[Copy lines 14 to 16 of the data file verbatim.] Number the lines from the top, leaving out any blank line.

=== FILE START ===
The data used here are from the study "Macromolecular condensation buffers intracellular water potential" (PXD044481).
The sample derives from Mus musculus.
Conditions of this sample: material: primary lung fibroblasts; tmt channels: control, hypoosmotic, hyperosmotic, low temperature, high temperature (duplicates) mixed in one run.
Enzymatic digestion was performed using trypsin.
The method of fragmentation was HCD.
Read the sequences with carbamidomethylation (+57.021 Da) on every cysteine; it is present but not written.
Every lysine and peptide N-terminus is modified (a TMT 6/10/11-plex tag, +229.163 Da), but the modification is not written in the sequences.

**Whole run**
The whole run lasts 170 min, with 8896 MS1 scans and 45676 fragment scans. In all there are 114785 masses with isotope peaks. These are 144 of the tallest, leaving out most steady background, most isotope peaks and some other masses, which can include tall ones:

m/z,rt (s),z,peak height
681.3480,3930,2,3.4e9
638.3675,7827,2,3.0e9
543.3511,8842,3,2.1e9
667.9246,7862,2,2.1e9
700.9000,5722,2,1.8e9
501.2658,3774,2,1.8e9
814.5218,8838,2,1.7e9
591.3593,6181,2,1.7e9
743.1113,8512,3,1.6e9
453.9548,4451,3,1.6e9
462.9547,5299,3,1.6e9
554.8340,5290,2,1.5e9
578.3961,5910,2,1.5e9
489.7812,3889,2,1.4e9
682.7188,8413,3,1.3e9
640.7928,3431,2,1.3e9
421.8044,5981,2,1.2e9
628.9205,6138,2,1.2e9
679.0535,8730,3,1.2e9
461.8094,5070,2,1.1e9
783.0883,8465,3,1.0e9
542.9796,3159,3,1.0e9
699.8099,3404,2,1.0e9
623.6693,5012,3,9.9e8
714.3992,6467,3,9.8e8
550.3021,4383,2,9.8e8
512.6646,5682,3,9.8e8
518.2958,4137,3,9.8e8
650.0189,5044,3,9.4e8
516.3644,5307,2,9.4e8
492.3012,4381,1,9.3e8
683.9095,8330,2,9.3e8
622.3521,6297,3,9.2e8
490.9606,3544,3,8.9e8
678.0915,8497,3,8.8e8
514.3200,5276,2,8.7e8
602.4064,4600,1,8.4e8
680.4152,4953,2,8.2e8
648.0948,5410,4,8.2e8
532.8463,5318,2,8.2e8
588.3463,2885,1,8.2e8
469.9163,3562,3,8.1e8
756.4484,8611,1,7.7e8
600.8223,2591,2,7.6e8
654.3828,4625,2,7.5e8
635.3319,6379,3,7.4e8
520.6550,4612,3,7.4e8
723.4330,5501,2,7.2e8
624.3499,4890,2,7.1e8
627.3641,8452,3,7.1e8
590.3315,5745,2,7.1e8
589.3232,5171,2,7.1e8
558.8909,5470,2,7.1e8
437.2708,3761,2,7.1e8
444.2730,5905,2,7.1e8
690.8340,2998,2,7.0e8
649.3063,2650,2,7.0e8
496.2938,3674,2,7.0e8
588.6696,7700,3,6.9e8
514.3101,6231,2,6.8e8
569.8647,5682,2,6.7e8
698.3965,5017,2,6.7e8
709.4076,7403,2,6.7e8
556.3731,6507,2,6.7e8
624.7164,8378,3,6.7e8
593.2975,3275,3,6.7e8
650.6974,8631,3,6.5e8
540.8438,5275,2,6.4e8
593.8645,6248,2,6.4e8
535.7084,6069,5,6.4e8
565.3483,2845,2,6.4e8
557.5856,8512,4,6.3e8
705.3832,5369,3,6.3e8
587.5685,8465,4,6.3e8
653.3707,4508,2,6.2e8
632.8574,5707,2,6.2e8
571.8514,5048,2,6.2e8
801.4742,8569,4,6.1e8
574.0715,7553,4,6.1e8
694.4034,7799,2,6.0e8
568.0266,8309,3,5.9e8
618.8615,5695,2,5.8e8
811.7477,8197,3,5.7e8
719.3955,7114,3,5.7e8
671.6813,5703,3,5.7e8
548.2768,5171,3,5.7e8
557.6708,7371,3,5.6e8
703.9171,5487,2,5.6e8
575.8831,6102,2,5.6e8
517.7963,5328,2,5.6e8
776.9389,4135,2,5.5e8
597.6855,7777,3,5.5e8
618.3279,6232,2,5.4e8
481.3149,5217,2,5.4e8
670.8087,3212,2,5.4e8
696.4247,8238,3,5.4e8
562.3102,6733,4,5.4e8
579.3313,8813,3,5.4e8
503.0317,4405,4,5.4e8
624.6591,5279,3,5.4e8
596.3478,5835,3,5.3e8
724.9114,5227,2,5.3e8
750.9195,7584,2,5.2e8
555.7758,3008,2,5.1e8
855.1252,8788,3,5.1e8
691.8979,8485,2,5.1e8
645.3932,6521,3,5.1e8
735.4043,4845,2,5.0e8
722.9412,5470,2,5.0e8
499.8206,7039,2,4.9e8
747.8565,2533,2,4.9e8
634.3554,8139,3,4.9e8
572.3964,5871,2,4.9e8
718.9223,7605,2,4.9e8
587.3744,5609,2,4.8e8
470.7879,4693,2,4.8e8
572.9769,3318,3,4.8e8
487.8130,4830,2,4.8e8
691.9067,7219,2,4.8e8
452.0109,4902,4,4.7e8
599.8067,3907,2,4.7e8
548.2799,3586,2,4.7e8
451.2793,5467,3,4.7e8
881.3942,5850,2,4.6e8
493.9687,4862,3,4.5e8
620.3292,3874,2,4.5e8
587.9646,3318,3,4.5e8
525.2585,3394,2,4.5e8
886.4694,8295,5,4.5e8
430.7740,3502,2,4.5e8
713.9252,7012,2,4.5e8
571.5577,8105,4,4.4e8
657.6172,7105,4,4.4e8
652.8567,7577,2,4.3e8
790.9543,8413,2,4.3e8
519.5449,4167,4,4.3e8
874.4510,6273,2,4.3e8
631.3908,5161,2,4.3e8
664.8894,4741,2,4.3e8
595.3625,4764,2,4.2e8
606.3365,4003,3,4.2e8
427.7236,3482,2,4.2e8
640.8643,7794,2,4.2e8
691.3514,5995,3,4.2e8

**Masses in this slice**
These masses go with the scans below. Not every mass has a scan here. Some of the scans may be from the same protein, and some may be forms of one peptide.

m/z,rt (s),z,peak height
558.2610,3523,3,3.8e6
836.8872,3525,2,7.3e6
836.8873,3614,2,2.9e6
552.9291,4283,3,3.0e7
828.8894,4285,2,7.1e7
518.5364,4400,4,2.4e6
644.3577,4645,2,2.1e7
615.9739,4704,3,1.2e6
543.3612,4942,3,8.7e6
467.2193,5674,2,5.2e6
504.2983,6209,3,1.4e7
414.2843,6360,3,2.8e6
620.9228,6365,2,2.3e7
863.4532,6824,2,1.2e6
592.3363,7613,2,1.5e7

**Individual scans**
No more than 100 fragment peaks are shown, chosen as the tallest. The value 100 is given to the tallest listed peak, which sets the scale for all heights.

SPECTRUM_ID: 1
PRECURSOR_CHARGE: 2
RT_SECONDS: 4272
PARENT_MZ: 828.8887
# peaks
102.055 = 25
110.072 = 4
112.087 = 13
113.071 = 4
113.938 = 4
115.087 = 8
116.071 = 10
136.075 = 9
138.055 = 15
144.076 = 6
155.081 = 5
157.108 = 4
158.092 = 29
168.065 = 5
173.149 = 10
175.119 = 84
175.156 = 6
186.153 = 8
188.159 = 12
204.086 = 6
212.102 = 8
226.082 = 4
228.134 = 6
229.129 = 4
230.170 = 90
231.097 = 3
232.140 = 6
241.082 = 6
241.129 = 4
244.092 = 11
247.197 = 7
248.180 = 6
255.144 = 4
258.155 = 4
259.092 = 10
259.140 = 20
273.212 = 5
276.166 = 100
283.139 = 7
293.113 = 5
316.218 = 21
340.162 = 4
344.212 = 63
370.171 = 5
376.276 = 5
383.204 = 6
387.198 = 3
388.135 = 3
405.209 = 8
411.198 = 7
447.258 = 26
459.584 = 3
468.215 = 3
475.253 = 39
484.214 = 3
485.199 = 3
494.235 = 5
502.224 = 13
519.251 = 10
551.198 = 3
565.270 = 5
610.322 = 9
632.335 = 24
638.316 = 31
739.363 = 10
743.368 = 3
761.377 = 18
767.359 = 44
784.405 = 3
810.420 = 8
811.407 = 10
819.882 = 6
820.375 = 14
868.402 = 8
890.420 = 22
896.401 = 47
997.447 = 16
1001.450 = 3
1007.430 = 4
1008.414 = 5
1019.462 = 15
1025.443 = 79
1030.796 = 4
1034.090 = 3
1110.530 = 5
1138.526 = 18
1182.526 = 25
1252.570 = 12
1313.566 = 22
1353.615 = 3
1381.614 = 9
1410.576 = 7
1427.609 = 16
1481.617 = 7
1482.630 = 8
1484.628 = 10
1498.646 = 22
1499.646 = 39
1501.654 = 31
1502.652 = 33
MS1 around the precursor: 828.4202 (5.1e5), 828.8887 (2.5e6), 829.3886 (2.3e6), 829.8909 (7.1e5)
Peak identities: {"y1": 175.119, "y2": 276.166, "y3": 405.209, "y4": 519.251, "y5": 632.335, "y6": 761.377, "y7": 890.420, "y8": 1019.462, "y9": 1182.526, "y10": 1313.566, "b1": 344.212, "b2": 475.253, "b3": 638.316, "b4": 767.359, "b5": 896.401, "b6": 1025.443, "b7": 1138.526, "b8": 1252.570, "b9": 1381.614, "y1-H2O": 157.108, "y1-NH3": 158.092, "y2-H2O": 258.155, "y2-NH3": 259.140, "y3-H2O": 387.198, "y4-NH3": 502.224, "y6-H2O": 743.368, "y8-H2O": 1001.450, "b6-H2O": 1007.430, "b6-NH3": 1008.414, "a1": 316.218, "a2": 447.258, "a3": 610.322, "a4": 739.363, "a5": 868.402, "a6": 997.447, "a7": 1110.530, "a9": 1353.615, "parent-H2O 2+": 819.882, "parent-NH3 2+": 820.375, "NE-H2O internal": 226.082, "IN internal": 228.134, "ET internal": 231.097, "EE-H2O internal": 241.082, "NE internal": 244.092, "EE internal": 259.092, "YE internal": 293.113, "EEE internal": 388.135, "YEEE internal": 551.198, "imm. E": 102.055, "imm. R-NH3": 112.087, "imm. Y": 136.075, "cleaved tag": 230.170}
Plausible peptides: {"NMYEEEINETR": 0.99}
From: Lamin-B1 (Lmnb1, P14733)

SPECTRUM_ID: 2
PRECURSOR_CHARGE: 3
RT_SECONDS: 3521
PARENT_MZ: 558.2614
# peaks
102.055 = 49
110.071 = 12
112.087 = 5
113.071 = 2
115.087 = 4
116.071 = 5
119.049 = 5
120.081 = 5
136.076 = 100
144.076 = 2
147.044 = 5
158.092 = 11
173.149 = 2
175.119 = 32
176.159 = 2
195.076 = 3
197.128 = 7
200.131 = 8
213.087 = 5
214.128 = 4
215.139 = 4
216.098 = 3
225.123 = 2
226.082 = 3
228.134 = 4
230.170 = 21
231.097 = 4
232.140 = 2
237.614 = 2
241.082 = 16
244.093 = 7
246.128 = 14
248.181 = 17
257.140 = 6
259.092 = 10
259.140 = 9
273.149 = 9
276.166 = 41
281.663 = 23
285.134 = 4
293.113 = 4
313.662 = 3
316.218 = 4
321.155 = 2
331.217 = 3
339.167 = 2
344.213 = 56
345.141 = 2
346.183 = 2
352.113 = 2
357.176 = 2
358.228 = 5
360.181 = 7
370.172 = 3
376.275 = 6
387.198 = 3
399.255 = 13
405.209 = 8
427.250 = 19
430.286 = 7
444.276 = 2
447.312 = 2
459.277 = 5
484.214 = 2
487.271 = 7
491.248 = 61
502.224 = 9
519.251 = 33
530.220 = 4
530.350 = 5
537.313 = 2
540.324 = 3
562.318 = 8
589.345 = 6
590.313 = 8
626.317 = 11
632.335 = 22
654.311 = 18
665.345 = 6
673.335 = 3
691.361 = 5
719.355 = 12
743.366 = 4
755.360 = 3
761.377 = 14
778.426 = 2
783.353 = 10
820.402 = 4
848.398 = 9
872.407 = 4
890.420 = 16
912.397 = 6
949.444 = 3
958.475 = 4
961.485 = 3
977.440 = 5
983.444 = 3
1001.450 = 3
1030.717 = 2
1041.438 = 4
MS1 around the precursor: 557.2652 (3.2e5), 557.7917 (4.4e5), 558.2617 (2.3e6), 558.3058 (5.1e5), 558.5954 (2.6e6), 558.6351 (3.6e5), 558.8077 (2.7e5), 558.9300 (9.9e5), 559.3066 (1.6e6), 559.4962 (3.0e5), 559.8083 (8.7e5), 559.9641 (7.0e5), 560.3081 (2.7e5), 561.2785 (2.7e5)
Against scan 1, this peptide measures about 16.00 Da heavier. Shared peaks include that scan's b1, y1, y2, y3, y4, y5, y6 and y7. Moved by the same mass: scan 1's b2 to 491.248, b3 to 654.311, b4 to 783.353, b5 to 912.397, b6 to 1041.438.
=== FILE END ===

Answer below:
667.9246,7862,2,2.1e9
700.9000,5722,2,1.8e9
501.2658,3774,2,1.8e9